Save for a few greatest hits before and after, Brian Wilson’s set centered on playing Pet Sounds in its entirety. Back in the day, bands didn’t really try to recreate the studio polish and effects. But these are different times and Wilson has been performing with the Wondermints for several years now. The nine of them were nothing short of amazing, as they proceeded to account for every vocal nuance, every English horn, glockenspiel, banjo, 12-string guitar, theremin, baritone guitar, or bass harmonica part that was necessary to sound just like the record. The vocal precision was scary. I can only imagine what it must sound like to Wilson himself when he hears the Wondermints reproducing his late brothers’ (Carl and Dennis) vocal parts.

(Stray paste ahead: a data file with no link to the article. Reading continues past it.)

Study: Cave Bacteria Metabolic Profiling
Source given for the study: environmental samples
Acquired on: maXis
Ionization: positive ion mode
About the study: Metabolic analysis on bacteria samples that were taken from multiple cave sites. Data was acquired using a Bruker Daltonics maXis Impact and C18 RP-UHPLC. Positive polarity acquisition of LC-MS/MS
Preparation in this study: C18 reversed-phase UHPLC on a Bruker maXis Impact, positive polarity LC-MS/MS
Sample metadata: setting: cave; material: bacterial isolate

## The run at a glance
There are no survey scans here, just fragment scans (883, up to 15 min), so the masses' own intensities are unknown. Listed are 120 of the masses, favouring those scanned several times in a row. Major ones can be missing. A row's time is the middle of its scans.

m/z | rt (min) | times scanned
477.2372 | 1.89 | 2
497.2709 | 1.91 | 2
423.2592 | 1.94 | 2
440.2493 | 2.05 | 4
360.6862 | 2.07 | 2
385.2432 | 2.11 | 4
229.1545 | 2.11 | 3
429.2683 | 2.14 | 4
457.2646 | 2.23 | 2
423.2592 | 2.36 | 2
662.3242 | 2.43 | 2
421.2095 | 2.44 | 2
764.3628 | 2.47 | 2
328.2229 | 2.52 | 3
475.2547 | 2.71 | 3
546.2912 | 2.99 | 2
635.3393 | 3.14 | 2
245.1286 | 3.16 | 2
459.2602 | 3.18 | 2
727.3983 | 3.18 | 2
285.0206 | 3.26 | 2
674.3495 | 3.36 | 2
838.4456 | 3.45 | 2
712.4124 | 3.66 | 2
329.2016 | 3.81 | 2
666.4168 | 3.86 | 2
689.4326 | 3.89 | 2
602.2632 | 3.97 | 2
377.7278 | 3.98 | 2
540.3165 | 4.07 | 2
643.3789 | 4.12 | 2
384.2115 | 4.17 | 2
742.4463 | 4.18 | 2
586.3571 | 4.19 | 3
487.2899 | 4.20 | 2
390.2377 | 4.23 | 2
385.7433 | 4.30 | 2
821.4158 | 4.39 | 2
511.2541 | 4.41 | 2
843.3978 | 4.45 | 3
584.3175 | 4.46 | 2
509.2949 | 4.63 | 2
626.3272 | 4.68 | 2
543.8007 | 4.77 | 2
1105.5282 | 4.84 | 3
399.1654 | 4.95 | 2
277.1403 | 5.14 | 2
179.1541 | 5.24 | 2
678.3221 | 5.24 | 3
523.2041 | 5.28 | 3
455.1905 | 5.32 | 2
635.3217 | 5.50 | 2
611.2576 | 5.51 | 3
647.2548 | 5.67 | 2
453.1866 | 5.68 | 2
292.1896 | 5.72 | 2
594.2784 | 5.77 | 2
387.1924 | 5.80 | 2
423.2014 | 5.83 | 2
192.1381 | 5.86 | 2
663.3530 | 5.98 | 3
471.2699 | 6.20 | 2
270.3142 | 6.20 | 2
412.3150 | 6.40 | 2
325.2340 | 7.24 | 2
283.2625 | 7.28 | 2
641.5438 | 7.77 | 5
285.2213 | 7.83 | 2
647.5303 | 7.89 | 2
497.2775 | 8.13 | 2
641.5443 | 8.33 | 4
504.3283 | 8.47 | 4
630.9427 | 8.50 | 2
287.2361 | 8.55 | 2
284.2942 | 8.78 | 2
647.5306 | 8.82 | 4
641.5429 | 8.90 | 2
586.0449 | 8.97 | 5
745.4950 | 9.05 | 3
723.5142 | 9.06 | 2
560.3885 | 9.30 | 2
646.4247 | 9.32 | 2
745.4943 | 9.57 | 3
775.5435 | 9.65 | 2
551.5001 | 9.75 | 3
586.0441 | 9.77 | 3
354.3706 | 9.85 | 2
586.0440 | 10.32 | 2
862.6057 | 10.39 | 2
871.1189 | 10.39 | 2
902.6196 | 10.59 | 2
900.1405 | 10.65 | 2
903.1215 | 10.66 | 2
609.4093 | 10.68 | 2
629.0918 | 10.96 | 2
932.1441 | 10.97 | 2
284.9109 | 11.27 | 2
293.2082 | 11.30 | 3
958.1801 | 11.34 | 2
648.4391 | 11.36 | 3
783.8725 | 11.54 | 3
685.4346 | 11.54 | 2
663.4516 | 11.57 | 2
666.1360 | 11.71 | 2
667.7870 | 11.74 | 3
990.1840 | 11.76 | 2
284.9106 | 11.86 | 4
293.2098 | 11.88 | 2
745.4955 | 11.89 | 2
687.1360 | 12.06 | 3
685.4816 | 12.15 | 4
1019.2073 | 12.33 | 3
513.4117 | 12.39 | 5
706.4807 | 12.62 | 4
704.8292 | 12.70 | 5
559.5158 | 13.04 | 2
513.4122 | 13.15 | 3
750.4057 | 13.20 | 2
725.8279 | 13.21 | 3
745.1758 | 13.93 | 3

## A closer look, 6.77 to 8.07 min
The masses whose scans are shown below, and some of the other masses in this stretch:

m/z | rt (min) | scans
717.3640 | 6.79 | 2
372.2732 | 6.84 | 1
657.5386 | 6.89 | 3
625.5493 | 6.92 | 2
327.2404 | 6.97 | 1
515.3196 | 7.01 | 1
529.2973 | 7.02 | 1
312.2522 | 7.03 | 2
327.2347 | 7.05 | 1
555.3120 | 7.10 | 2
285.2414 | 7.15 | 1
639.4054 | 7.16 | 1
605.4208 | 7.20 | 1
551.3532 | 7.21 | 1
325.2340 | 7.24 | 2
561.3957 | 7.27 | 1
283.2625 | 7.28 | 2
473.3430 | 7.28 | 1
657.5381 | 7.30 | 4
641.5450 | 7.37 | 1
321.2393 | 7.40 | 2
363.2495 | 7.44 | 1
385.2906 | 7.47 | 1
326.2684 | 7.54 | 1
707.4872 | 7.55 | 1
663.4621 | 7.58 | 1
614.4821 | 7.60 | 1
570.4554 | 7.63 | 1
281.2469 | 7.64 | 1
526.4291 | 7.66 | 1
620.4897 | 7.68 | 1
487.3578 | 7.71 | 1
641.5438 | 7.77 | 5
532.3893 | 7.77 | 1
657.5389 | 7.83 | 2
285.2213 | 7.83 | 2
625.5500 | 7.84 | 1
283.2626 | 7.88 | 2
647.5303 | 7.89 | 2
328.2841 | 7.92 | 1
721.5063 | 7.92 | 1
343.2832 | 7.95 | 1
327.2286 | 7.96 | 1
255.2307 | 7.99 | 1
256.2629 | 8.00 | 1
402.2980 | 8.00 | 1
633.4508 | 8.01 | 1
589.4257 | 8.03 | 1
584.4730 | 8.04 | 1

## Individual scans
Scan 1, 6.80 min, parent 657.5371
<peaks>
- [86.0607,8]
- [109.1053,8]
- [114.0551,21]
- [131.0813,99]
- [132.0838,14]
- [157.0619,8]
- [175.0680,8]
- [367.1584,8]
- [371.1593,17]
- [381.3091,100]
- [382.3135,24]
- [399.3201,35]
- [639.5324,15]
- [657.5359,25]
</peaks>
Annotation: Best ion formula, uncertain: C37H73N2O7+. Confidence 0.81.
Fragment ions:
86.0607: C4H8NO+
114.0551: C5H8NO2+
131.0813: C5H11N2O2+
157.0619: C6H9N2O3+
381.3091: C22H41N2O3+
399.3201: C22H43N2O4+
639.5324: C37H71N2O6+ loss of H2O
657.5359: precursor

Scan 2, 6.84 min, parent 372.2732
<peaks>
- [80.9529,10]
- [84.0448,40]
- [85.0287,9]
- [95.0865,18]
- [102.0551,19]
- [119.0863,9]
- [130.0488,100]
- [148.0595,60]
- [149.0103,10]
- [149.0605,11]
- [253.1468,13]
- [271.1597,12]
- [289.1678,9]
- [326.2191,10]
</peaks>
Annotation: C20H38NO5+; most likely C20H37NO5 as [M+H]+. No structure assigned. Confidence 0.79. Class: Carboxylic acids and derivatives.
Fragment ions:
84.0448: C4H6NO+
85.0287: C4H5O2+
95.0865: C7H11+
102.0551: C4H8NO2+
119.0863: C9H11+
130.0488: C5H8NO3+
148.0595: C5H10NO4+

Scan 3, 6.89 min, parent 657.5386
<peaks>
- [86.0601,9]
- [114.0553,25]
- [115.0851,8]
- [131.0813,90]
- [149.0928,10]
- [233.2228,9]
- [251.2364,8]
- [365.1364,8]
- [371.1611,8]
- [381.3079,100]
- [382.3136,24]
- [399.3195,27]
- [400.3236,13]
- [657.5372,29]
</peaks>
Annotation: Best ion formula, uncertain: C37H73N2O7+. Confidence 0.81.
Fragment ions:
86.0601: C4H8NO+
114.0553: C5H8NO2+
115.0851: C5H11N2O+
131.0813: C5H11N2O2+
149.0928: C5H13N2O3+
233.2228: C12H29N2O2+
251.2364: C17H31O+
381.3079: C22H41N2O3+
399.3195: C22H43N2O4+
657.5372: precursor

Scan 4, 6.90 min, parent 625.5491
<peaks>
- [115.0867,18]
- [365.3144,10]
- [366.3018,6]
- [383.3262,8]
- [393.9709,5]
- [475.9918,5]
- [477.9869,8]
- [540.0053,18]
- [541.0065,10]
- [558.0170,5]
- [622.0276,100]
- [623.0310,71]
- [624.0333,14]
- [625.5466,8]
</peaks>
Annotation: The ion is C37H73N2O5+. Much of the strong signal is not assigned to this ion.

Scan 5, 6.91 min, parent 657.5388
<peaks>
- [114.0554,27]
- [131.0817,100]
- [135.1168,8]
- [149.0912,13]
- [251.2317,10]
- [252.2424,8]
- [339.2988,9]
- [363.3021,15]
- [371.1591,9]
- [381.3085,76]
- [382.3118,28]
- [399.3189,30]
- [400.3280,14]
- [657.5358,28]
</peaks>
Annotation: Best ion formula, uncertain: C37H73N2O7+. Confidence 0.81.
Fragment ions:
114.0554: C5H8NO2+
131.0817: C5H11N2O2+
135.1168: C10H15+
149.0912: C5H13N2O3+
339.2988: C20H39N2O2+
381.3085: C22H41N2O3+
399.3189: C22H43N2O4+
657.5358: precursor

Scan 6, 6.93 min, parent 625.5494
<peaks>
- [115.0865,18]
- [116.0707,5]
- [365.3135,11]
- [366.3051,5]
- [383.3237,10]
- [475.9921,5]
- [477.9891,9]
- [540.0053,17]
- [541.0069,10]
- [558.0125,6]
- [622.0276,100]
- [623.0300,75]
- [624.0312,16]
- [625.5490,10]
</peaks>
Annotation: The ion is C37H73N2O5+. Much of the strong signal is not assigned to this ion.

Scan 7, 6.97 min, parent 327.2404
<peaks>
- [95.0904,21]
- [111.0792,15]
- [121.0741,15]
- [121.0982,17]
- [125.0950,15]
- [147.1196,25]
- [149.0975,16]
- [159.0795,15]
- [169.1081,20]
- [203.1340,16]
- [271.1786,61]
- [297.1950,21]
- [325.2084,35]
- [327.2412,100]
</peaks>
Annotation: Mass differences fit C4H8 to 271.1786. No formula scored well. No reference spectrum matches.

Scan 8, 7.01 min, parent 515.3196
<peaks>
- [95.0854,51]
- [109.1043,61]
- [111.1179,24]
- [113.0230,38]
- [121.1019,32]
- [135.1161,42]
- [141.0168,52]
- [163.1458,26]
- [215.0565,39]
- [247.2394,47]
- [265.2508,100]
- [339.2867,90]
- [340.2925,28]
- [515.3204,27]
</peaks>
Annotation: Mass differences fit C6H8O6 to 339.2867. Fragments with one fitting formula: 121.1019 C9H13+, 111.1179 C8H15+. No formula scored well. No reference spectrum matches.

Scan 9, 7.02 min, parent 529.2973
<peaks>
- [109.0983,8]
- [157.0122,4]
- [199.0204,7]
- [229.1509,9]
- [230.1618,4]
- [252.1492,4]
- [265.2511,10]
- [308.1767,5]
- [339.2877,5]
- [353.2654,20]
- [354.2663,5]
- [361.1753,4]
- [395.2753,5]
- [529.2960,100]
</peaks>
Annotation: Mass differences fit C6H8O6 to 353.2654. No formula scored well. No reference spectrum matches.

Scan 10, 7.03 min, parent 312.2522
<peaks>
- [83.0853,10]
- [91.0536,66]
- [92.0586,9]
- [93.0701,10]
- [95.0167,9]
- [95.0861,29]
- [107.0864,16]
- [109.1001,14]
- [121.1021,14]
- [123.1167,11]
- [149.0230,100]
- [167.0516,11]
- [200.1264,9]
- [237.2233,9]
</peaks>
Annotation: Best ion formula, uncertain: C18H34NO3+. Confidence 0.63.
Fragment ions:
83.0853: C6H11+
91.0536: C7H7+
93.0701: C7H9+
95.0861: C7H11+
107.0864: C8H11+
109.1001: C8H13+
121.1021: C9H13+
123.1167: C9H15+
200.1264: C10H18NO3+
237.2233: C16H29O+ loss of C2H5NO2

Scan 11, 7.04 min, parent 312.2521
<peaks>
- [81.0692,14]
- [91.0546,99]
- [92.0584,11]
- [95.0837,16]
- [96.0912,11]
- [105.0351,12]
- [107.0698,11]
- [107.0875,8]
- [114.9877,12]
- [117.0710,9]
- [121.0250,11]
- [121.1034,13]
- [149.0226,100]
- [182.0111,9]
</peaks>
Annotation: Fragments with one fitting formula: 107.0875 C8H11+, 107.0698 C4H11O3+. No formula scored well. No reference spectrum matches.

Wilson, who has a history of coming in and out of the onstage moment, seemed to be all there for this huge show. Sitting at a big white Steinway grand piano he was present the whole way Sunday, thanked the audience warmly and kept the show moving at a nice brisk clip. This was a back to the roots show for Wilson. Original Beach Boy David Marks was there (he sang on “Sloop John B”), as were Al Jardine and Blondie Chaplin (he sang “Sail on Sailor,” and “Wild Honey”).